It is a common misconception to think that only seriously ill people need counselling help. Studies show that over eighty percent of people can benefit from counselling at some time in their lives. Therefore, it is normal to need counselling when special concerns or difficult feelings arise.
Most people have a problem at some stage in their lives with anxiety, depression, stress, relationships, negative automatic though processes, etc. Therapy can be the most life changing experience and begins with just a single step. If you are considering it, this is an indication that you probably could benefit from the experience.
What happens in Counselling?
Generally, you will meet for therapy regularly for about an hour usually at the same time once each week. The goal of counselling is to learn about our habits and patterns of feeling and behavior and how they cause us problems. We can then learn new habits and patterns which will be more successful for us.
Counselling provides a special setting in which we can learn about ourselves enabling us to be more effective in our relationships with others and with ourselves.
Is Counselling or Psychotherapy right for me?
People attend therapy for a variety of reasons. Sometimes it is to deal with long-standing issues such as anxiety or depression. Other times it is in response to unexpected changes, work related stress, relationship breakup, job loss or work transition etc.
Many seek the support of therapy as they pursue their own personal exploration and growth. Counselling and psychotherapy is beneficial for anyone interested in getting the most out of their life by taking responsibility, creating greater self-awareness and working towards change in their lives using models of therapy such as CBT, reflective practice and self awareness.
Do I really need Counselling? I can usually handle my problems.
Everyone goes through challenging situations in life, and while you may have successfully navigated through other difficulties you’ve faced, you may benefit from extra support at this time.
By engaging in counselling or psychotherapy you are taking responsibility by accepting where you are in life and making a commitment to change the situation.
How can Counselling or Psychotherapy help me?
Therapy provides you with a safe, confidential and supportive place to explore the difficulties you are facing in your life. It can provide long lasting benefits, giving you the self-knowledge and tools you need to avoid triggers, to change patterns that aren’t helpful for you and to support you in whatever challenges you face.
Is medication a substitute for therapy?
It is well established that the long-term solution to mental and emotional problems and the pain they cause cannot always be solved solely by medication. Instead of just treating the symptom, therapy addresses the cause of our distress and the behaviour patterns that are not helping us.
In some cases a combination of medication and therapy can be the right course of action. This involves working collaboratively with your medical Doctor.
What is the difference between a Psychiatrist, Psychologist, Psychotherapist and Counsellor?
There are many different terms to describe professionals working in the mental health industry – each helping in different ways. Understanding the key differences between these professionals and how they can offer support should help you decide which one is right for you if/when you decide to seek help.
Psychiatry is the study of mental disorders, covering diagnosis, management and prevention. A psychiatrist must undergo full medical training as a doctor before choosing to specialize in psychiatry. Once a psychiatrist has become fully trained, they can go on to specialize further in general psychiatry, forensic psychiatry, old age psychiatry, and psychiatry of learning disabilities, psychotherapy or child and adolescent psychiatry.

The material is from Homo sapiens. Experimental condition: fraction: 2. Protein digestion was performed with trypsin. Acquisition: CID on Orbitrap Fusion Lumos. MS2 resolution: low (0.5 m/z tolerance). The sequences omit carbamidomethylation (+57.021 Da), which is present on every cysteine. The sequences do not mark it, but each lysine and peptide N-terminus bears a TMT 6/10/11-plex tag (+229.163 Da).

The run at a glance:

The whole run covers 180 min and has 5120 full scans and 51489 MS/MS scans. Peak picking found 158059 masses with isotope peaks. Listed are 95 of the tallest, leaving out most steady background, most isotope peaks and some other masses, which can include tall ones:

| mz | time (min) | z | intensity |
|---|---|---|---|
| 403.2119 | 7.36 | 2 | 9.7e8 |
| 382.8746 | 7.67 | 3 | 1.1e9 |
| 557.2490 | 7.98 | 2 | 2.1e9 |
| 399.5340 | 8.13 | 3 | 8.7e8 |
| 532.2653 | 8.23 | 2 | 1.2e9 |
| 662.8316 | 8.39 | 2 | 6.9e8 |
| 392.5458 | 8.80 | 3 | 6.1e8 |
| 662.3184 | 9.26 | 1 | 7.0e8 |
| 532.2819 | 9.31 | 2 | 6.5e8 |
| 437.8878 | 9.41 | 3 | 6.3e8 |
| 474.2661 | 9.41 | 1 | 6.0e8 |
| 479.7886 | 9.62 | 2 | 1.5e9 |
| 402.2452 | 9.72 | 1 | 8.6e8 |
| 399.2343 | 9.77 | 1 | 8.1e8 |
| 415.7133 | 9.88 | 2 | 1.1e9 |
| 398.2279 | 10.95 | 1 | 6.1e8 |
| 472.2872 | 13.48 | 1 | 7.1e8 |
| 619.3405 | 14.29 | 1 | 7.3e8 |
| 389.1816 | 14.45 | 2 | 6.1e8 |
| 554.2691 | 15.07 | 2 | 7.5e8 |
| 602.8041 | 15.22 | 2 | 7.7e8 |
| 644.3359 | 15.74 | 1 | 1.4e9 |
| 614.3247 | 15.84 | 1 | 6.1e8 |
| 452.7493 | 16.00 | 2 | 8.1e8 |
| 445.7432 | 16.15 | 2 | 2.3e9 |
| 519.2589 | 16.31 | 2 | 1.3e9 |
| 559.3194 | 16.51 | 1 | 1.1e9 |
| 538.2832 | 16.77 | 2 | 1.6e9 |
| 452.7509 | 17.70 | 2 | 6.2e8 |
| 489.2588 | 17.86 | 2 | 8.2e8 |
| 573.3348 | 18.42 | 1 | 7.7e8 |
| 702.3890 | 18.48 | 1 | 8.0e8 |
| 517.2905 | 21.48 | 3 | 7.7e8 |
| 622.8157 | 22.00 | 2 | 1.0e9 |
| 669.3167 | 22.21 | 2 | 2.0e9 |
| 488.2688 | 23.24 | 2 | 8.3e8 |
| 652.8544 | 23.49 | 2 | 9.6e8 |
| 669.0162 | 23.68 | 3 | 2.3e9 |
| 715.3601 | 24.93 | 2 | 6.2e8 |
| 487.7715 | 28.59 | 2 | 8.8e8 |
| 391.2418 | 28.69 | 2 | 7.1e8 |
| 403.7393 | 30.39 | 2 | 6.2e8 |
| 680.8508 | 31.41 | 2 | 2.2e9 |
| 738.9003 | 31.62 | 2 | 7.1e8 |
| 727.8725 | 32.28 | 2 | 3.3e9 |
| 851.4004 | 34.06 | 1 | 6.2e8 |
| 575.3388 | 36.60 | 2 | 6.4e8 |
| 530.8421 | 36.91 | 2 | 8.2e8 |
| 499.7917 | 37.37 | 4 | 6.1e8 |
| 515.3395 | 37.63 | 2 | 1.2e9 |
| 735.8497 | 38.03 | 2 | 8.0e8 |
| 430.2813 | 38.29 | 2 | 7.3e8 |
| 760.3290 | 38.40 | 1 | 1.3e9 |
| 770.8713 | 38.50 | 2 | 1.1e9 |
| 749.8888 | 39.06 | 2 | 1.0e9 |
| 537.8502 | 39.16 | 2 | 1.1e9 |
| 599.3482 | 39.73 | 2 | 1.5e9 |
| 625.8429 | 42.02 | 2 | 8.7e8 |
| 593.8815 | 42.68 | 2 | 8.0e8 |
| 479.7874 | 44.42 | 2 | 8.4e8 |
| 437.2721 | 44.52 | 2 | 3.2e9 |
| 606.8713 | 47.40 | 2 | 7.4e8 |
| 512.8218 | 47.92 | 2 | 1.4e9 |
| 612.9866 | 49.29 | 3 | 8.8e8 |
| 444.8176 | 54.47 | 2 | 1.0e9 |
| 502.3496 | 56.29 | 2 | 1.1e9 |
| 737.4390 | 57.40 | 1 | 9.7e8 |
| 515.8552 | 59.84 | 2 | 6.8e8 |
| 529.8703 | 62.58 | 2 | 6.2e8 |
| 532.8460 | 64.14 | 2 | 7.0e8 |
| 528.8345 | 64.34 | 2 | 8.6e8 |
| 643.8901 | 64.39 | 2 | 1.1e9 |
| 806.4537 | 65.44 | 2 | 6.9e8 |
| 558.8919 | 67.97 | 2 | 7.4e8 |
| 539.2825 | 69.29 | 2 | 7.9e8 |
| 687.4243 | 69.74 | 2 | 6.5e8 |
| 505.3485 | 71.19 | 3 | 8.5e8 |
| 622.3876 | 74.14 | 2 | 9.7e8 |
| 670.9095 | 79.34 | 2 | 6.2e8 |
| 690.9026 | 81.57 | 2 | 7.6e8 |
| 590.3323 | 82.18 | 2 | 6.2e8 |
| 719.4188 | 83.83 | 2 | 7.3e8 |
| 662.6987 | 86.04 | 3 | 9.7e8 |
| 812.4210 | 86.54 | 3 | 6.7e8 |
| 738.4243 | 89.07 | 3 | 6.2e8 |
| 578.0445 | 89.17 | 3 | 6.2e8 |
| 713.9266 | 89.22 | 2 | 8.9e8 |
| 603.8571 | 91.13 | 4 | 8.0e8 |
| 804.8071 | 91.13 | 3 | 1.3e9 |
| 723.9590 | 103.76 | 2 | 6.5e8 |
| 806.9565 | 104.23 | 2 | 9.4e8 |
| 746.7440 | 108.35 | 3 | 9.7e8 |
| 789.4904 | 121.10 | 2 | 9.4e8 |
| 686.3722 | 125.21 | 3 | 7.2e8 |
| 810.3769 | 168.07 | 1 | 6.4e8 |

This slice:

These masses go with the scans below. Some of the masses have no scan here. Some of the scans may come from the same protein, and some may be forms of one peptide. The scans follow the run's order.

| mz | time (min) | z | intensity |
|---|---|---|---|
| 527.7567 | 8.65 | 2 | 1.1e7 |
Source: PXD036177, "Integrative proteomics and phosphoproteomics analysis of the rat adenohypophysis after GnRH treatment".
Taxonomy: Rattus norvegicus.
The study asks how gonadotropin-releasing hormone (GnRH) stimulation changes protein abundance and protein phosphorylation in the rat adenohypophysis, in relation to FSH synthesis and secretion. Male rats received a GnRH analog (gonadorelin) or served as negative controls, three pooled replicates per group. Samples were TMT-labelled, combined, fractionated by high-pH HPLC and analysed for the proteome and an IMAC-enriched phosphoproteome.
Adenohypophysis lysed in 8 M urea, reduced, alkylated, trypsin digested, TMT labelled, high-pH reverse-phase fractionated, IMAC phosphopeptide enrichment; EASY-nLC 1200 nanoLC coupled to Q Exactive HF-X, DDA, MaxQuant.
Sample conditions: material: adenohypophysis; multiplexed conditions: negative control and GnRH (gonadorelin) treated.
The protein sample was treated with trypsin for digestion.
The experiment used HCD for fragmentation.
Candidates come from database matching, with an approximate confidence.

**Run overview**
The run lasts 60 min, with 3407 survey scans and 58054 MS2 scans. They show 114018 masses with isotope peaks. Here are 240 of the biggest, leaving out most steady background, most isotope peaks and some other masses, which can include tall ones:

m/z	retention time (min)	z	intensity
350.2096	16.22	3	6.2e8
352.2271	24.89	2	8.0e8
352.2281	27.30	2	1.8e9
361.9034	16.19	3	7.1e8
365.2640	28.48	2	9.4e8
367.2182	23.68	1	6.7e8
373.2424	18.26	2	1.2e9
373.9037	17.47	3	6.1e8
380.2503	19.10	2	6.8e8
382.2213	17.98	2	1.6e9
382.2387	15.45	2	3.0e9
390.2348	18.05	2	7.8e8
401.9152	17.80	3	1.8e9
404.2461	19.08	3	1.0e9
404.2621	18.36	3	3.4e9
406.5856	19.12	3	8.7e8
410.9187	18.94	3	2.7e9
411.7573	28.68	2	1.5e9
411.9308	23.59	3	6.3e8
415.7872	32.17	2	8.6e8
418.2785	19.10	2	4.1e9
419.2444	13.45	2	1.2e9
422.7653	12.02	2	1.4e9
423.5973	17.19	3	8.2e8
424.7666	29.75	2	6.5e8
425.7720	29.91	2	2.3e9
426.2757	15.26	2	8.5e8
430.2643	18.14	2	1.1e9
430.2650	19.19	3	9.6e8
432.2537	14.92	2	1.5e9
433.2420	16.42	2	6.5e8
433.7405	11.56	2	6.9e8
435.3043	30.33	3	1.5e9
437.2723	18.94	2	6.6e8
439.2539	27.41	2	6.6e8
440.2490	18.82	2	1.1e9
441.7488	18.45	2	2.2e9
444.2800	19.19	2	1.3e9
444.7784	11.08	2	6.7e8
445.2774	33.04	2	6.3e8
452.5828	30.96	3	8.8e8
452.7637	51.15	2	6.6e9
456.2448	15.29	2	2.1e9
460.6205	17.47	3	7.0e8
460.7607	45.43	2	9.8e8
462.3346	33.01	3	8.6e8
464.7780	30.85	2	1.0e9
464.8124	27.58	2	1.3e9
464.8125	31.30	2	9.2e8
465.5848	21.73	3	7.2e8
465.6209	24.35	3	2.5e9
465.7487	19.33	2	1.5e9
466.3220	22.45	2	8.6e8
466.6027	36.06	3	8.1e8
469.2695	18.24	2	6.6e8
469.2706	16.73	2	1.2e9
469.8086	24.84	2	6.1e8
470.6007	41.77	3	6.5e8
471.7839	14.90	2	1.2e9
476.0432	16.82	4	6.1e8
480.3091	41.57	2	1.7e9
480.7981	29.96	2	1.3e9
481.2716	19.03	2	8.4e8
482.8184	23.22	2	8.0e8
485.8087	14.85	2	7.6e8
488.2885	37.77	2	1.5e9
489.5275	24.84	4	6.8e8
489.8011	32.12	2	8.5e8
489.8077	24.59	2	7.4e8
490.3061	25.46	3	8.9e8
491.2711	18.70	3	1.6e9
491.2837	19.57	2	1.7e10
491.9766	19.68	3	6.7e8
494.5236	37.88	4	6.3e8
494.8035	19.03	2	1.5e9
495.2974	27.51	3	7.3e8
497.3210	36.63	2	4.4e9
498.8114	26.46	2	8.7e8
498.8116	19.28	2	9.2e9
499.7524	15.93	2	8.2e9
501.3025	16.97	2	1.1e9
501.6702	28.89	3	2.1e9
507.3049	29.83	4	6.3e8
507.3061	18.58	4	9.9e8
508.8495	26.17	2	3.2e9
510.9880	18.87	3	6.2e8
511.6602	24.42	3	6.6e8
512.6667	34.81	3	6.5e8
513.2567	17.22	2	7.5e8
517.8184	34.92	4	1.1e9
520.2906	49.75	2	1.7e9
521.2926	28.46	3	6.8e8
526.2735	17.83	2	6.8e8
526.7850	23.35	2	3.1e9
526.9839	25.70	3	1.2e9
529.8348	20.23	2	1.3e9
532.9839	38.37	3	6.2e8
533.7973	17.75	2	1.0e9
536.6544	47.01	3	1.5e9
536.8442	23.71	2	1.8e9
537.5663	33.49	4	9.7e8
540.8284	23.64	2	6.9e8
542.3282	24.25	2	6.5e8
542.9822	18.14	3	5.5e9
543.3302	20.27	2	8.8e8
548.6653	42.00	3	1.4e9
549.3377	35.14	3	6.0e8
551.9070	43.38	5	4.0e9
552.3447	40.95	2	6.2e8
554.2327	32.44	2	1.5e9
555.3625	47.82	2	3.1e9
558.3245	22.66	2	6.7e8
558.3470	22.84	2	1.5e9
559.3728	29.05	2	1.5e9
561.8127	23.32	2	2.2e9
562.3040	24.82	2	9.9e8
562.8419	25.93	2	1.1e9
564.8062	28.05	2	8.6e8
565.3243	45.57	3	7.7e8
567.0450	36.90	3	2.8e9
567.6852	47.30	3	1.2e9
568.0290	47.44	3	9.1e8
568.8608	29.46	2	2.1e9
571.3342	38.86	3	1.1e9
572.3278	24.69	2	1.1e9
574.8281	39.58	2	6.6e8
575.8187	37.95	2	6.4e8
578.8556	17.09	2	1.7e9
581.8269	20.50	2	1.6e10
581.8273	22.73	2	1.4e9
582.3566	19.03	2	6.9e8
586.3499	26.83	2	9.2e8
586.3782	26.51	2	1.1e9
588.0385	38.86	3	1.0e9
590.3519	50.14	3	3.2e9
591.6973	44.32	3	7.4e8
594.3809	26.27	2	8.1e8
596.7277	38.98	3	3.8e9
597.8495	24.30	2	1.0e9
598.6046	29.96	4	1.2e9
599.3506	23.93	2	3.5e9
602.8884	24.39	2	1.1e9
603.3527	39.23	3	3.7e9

Unlike many other mental health professionals, psychiatrists can assist in medical treatment and testing as they have the appropriate training.
Psychology is the study of the human mind and the way we think, act and behave. As well as looking at the way our minds work in day-to-day life, psychologists are also interested in mental health conditions. The title of psychologist can be given to someone who has completed a degree in psychology.
Psychotherapy is a term used to describe a range of talking therapies and covering the approaches and methods used within each type. It is this broad usage which has led some professionals to use the titles psychotherapist and counsellor interchangeably. When we talk about a psychotherapist, we are talking about a professional who works with clients to help them overcome a range of emotional, social and mental health issues through talk therapies.
A counsellor will use psychotherapy to help clients develop understanding and insight into their behaviours/feelings, with the aim of overcoming difficulties. In some cases the simple act of talking through difficulties with a counsellor can help the client, in other cases a more tailored therapy approach is required. This will depend on the nature of the concern and will be assessed by the counsellor.
What are the different therapies used?
Psychological therapies generally fall into three categories:
Behavioural therapies, which focus on cognitions and behaviours
Psychoanalytical and Psychodynamic therapies, which focus on the unconscious relationship patterns that evolved from childhood
Humanistic therapies, which focus on looking at the ‘here and now’
This is a broad generalization and counselling and psychotherapy usually overlap some of these techniques.
For Relationship Counselling do we have to attend all the sessions together?
Ideally you will attend most of the sessions together as a couple.
Session 1: Couple
Session 2: Couple
Session 3: One party
Session 4: The other party
Session 5: Couple
Session 6: Couple